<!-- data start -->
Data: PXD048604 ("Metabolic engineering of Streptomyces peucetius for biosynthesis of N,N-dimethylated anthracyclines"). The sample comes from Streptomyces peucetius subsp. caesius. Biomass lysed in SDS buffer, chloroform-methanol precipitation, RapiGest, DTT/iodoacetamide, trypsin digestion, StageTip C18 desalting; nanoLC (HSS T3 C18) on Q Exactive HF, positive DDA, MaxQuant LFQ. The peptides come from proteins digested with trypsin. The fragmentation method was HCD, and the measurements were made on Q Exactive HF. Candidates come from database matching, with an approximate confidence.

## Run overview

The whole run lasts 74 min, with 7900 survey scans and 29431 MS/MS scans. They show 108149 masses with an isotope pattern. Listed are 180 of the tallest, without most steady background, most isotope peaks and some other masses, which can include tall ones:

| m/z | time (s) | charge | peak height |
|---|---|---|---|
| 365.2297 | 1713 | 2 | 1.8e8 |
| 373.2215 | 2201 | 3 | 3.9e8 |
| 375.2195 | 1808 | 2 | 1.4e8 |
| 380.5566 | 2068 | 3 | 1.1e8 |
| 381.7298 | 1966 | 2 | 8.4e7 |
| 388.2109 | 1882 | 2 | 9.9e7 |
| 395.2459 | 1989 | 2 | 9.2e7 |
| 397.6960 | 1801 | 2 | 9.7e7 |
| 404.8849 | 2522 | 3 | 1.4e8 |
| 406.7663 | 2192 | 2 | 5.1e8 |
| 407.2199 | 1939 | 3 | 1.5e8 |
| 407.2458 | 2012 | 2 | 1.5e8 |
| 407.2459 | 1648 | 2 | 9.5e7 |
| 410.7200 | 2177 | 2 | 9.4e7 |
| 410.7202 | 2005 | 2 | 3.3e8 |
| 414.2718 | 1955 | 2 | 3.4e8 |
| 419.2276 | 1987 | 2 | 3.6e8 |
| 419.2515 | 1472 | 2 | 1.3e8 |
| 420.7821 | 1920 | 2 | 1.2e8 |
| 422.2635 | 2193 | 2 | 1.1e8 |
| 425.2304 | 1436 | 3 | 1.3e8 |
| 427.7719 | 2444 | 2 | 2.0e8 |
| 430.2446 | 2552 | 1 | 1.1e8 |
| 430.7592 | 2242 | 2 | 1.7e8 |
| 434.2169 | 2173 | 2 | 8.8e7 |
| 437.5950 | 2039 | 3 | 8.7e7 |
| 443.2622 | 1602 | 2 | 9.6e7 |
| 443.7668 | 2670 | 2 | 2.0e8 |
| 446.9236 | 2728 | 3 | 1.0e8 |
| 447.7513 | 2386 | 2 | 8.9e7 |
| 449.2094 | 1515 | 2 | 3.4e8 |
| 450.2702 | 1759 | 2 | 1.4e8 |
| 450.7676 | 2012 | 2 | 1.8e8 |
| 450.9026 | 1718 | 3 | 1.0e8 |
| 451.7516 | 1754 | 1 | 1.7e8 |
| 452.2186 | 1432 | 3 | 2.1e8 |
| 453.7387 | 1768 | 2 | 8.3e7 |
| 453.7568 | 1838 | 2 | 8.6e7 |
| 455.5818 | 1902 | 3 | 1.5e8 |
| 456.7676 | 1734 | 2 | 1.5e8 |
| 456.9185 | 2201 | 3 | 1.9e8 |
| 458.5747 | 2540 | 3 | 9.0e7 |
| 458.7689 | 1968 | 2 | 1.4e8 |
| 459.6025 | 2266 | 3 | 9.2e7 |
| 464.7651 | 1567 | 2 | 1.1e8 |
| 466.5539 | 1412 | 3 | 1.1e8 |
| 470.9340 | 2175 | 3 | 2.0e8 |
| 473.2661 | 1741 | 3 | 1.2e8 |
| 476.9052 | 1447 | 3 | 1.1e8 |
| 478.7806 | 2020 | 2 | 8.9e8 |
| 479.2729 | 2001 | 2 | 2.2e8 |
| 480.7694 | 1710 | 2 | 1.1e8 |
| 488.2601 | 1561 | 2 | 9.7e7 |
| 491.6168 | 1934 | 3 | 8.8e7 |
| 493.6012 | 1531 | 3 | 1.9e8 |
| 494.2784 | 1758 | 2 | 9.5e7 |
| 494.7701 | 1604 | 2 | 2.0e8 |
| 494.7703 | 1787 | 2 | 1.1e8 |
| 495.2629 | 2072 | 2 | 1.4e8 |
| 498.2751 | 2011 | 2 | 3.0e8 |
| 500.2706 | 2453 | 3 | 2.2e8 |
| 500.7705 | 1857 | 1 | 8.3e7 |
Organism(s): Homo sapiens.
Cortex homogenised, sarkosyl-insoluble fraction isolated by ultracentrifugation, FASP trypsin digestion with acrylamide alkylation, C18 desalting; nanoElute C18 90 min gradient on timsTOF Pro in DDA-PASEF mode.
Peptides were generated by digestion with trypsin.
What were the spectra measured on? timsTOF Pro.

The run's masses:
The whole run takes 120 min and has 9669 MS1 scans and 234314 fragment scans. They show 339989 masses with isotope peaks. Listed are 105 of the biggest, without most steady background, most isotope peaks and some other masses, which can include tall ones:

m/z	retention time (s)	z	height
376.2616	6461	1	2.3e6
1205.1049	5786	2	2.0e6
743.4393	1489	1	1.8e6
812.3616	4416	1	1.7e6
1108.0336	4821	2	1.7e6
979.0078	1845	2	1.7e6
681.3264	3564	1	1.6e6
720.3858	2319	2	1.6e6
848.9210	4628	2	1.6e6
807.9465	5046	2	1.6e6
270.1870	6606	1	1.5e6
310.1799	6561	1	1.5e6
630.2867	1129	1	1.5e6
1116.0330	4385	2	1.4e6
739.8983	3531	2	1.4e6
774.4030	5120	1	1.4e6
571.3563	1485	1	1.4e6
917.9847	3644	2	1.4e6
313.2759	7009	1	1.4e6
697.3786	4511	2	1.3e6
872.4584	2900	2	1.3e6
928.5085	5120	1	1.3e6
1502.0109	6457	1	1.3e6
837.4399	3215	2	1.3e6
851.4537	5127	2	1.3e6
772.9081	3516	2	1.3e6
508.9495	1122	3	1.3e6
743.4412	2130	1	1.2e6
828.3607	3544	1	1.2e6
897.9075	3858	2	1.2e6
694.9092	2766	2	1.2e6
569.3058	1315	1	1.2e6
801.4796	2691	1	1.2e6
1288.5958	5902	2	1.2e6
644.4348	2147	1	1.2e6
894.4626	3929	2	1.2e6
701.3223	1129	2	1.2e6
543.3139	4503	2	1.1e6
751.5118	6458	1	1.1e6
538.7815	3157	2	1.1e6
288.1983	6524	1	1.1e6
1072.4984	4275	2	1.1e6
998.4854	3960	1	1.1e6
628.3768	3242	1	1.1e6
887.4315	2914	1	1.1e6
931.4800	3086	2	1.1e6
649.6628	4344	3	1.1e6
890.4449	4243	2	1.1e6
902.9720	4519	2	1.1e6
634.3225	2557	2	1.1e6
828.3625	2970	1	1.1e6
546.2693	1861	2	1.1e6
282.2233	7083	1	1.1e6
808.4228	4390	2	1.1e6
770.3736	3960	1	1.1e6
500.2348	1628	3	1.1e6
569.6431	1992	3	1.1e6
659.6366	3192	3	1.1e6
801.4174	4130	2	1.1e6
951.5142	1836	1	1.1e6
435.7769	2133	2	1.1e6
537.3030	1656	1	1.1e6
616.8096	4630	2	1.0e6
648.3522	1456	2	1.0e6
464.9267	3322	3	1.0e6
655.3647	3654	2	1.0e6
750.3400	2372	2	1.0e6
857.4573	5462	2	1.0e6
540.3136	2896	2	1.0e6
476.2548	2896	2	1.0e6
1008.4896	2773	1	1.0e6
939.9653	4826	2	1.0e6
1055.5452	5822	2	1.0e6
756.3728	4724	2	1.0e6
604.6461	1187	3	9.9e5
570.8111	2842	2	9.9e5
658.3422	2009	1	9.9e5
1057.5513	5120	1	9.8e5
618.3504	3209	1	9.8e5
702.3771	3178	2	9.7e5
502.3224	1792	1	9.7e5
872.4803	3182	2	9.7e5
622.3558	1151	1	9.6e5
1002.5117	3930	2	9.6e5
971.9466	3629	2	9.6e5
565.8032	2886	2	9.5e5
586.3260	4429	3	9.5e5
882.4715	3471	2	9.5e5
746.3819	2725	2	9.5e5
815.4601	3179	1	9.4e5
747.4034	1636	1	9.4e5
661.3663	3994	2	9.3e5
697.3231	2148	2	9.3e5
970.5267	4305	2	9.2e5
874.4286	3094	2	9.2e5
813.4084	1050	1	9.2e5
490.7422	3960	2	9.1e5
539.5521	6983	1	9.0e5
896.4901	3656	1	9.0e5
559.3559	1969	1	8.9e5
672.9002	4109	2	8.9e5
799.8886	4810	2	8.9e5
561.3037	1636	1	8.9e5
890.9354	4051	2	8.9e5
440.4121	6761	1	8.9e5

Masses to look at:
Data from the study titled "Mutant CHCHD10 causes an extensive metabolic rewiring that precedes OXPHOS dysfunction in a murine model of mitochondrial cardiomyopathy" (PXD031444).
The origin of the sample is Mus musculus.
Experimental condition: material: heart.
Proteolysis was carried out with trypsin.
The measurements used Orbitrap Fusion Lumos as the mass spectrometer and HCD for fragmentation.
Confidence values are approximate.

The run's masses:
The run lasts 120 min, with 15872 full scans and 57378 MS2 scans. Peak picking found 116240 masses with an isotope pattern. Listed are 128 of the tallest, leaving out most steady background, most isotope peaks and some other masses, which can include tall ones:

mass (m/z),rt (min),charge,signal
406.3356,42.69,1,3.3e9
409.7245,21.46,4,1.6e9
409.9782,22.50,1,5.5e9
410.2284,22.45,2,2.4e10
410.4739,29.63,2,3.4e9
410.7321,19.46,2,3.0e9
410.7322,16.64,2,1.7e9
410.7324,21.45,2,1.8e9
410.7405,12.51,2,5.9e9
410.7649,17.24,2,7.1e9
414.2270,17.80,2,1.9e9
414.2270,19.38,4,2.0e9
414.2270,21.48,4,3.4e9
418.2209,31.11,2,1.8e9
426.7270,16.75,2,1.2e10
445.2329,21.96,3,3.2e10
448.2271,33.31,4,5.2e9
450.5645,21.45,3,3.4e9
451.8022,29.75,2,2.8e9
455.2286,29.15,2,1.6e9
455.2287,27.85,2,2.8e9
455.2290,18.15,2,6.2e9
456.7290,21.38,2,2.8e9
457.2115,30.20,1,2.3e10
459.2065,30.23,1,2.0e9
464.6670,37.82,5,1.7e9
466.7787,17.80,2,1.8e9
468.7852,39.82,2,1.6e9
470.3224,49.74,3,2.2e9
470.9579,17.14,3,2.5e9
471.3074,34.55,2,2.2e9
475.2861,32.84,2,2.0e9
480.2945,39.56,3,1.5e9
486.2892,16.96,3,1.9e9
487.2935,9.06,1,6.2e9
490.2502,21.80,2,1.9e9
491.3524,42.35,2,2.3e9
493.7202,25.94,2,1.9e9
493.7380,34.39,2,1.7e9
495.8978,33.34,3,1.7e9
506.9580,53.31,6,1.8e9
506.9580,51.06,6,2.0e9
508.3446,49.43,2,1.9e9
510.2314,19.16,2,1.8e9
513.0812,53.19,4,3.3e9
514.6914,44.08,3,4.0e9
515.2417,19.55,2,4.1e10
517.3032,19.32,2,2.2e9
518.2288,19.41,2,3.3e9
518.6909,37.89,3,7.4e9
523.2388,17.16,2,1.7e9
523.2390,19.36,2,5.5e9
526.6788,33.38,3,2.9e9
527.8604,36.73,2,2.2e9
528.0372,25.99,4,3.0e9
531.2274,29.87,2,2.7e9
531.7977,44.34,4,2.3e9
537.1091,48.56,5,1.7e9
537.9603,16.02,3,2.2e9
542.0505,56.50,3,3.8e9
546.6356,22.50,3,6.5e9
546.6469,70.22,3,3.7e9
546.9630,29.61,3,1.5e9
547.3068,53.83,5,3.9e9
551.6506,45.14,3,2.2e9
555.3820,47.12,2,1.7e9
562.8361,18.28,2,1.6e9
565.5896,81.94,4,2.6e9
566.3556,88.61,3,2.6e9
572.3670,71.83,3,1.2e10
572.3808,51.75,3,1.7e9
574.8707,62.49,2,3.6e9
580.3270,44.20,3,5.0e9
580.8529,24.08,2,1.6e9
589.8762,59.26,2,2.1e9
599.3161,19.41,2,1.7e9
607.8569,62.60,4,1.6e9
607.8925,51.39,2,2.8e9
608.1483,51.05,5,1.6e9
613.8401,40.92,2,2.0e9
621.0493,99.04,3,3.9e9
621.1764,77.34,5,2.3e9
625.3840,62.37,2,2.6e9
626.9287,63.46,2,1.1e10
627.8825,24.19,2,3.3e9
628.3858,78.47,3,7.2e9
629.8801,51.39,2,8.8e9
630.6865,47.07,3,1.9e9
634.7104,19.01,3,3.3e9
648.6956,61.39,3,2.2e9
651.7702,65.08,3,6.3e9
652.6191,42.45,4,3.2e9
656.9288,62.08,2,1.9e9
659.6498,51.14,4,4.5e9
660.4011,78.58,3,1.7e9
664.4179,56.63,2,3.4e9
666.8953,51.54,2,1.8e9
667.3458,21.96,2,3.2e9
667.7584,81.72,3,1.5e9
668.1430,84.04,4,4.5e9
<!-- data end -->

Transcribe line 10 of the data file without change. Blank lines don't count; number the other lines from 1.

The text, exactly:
| 381.7298 | 1966 | 2 | 8.4e7 |